Nonprofit Cybercrime Support Network comes to Kent County
Heart of West Michigan United Way partners with organization to offer help for victims of cybercrimes.
Victims of cyber financial fraud and other cybercrimes in Kent County now have a designated service from which to seek help.
Heart of West Michigan United Way is partnering with Cybercrime Support Network to add the service to the county’s 211 hotline, which exists throughout the country to help people connect with social services.
Kent County is the first county in Michigan and one of the three entities in the U.S. to partner with CSN on this pilot program, according to Kristin Judge, founder and CEO of the Cybercrime Support Network, an Ann Arbor-based nonprofit that assists victims.
Small businesses and individuals who are victims of identity theft, financial fraud, cyberstalking, cyberbullying and other cybercrimes underreport, often because of embarrassment, and often don’t know the steps to take to solve their problems, Judge said.
“Everyone knows someone who's been impacted,” Judge said.
Judge said existing law enforcement agencies aren’t really equipped with manpower or training to combat the high level of cyber issues, so that’s where CSN comes in.
Victims of these crimes in Kent County can call 211 and be connected with bilingual staff trained to deal with financial and other cybercrimes. The staff will ask questions and help victims take steps to stop the attacks as soon as possible and remedy damages.
The staff then will walk victims through reporting the crime and connect them with other services they may need, as well as determine how they can increase security to keep the crimes from happening again.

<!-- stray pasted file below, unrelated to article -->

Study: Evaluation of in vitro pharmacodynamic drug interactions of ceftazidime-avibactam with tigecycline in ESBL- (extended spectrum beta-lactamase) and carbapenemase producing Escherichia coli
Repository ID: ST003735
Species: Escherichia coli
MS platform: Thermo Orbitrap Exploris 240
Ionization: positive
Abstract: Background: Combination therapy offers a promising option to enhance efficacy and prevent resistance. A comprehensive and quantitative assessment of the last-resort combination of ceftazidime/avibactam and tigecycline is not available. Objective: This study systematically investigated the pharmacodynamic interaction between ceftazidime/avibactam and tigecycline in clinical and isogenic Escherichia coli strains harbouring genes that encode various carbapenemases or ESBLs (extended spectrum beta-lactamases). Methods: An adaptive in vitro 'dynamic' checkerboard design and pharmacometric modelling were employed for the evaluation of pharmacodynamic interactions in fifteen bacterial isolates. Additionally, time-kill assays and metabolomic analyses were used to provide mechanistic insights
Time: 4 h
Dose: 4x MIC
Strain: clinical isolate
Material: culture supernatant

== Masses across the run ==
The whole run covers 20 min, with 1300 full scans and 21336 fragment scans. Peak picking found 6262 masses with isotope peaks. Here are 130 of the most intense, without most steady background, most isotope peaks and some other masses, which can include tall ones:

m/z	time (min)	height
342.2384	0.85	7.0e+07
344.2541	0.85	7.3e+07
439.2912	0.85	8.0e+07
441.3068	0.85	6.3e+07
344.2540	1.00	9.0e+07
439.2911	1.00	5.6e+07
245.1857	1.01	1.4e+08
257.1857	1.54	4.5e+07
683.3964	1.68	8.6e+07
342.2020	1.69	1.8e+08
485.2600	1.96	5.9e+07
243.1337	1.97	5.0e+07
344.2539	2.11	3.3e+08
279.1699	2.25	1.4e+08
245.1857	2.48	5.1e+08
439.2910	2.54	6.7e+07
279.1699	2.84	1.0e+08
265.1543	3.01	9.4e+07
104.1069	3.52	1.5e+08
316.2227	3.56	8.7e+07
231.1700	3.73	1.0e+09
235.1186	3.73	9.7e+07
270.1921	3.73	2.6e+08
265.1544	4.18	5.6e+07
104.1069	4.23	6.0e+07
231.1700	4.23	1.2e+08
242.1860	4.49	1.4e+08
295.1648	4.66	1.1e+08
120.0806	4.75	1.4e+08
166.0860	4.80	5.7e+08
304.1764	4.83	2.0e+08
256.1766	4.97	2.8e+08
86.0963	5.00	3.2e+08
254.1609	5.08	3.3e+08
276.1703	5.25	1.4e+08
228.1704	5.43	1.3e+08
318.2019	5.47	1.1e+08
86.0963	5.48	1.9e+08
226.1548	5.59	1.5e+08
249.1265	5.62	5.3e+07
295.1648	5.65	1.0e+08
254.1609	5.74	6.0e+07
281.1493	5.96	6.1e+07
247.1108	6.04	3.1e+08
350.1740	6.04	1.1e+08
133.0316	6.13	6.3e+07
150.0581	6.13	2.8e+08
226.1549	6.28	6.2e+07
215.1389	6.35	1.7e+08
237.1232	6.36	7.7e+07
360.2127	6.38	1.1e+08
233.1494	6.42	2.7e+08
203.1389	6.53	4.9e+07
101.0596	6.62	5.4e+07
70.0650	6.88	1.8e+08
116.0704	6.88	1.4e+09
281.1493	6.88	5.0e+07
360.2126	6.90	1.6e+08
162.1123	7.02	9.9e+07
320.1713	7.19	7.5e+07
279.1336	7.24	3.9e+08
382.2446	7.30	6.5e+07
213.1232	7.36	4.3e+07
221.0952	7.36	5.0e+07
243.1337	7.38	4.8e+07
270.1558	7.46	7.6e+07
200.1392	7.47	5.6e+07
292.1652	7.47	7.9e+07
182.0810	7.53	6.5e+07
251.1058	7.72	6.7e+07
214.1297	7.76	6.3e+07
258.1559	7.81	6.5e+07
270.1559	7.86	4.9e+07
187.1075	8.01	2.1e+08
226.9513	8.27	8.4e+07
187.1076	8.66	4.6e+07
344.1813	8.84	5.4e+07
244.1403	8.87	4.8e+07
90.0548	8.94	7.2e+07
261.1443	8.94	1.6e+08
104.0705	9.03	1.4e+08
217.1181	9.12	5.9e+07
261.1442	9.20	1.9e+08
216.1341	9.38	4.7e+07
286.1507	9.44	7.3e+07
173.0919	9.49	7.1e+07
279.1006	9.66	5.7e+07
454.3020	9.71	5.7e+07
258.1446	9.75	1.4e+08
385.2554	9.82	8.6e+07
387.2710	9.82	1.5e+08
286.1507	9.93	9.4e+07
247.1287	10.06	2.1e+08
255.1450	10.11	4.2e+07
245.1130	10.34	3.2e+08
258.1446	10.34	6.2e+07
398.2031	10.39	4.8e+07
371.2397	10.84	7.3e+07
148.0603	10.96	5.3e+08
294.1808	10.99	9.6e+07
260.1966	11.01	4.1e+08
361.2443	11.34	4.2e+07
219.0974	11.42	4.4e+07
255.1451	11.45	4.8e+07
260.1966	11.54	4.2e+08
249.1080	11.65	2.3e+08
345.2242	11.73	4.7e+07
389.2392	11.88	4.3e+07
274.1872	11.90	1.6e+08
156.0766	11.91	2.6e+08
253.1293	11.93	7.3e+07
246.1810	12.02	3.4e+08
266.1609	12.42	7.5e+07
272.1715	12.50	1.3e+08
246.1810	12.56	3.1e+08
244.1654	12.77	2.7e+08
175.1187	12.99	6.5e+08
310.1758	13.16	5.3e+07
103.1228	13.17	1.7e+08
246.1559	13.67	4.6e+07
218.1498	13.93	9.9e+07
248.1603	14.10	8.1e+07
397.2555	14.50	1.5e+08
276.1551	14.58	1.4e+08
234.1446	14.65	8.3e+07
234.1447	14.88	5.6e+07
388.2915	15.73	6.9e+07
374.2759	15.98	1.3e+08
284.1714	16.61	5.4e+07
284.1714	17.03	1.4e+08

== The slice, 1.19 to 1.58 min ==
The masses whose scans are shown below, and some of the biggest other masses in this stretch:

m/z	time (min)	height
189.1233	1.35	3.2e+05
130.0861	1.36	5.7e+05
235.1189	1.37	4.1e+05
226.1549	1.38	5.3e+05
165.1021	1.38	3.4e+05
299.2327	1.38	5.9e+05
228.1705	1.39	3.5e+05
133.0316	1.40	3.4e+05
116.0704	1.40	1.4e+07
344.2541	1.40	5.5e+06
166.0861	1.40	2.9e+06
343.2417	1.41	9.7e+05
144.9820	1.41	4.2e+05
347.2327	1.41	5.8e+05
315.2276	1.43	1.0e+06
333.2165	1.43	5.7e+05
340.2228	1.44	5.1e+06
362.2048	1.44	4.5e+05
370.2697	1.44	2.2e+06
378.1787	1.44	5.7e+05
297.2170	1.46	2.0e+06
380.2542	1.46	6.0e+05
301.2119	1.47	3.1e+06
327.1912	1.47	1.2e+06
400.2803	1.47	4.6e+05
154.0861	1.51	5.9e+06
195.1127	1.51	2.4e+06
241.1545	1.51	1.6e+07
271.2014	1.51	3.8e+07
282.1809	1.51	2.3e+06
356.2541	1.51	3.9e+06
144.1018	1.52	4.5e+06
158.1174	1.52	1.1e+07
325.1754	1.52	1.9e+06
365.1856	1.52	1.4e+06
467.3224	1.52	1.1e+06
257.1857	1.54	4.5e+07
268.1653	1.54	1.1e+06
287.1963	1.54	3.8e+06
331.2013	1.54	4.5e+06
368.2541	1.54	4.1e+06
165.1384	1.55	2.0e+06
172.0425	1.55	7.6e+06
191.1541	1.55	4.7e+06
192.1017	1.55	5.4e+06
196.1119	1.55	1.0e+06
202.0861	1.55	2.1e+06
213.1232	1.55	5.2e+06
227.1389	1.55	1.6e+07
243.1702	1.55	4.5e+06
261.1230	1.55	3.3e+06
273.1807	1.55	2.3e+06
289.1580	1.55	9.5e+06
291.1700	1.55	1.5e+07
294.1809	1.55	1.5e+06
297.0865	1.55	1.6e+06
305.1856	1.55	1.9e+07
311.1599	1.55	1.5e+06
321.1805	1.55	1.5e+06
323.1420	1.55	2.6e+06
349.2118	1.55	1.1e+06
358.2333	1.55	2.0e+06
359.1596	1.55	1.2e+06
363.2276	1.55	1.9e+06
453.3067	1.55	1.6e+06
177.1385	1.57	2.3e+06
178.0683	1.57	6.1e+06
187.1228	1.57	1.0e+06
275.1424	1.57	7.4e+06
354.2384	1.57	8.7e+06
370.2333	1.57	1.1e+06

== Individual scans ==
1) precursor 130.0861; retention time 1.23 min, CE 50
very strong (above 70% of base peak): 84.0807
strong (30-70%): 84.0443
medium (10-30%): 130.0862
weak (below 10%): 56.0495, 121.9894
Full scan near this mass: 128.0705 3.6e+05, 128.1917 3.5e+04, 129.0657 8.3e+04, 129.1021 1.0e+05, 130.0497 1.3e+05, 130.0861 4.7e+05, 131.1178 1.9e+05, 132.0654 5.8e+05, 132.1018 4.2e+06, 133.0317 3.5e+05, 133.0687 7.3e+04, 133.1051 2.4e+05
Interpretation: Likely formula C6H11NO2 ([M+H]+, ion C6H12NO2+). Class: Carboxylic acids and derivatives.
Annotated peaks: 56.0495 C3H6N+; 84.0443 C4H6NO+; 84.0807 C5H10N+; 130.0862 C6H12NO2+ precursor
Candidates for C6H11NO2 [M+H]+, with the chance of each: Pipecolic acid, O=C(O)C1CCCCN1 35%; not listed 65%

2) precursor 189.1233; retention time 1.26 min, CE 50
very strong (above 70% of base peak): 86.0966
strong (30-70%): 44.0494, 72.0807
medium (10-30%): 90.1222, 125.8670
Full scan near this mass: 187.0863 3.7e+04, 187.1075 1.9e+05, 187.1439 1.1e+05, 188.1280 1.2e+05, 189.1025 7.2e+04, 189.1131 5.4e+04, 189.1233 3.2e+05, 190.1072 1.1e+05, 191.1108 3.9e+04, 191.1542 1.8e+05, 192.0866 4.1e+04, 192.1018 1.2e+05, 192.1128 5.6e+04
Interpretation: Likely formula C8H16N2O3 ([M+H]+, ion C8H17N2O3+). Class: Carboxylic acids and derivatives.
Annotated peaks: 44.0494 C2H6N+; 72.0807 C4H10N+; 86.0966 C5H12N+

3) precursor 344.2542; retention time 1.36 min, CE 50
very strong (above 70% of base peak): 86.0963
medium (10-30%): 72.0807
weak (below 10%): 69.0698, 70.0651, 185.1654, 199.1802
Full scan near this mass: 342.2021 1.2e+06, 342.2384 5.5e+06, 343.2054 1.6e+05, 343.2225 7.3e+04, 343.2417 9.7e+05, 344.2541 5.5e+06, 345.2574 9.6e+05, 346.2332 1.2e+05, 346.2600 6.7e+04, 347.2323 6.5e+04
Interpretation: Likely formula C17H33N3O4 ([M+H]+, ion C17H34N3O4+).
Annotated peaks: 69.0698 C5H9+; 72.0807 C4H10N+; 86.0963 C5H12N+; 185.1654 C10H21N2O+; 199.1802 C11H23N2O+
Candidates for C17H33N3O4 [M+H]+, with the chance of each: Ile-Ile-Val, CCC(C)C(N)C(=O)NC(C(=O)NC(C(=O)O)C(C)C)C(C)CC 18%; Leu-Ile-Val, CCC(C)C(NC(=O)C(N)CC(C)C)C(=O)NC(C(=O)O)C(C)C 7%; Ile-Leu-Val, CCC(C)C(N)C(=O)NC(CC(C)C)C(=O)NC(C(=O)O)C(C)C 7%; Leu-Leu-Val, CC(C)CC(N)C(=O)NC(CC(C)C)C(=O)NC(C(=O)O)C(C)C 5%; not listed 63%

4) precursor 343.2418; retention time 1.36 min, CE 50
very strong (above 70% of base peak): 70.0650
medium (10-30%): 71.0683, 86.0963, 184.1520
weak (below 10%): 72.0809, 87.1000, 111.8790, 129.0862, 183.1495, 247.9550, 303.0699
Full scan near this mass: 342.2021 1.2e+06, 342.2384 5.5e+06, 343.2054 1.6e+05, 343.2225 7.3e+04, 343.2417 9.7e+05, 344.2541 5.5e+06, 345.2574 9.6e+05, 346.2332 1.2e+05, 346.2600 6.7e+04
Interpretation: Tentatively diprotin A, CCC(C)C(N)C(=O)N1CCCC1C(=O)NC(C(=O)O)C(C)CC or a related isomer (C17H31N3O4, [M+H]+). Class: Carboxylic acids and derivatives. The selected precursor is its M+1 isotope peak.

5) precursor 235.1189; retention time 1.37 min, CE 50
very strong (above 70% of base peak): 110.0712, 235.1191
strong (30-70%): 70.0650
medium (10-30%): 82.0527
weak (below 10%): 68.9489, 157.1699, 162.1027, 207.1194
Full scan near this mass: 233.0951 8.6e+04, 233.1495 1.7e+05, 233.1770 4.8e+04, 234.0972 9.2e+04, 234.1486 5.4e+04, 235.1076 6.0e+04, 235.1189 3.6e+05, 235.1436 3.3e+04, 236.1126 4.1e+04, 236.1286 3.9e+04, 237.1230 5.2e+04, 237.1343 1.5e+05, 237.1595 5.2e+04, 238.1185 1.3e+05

In Rhode Island, where the CSN service is active, half of victims fill out the form online while on the phone with a specialist. In the past month, 1,400 people have filled out the form through the CSN fraud reporting website: fraudsupport.org.
Depending on the type of crime and amount lost, the FBI may be able to recover financial losses if reported in time. Last year, the FBI recovered $150 million in wire transfers, Judge said.
In 2018, more than 350,000 filed complaints from individuals and small businesses totaled a monetary loss of over $2.7 billion. However, Judge said her organization’s estimates the actual losses total about $20 billion.
The FBI said more than 7,500 Michigan residents reported cybercrimes totaling $80.9 million in 2017, which ranks 15th and eighth in the U.S., respectively.
For businesses, the top issue is when someone steals a worker’s email address and then sends emails posing as that worker, often urgently demanding personal information. This issue costs businesses billions of dollars each year, Judge said.
“As the internet becomes more and more integrated into all aspects in our lives, we can expect the need for services like these to increase,” said Michelle Van Dyke, president and CEO of HWMUW.
Judge said there needs to be more government financial support to combat these issues, but there needs to be a clear need presented for that to happen.
“Until we count the victims, we're not going to get that kind of support,” she said. “We need to count the victims. We need to give them a voice. So, our nonprofit, Cybercrime Support Network, is giving cybercrime victims a voice nationally.”
The program is funded by the national Victims of Crime Act Fund, which comes from fines and penalties paid by convicted federal offenders.
After the program is established in Kent County, it will expand later in 2019 and early 2020 to Michigan residents in Antrim, Benzie, Grand Traverse, Ionia, Kalkaska, Lake, Leelanau, Mason, Mecosta, Montcalm, Newaygo, Oceana and Osceola counties.
CSN has applied for partnership in 11 other states and expects to be in 10 states by January.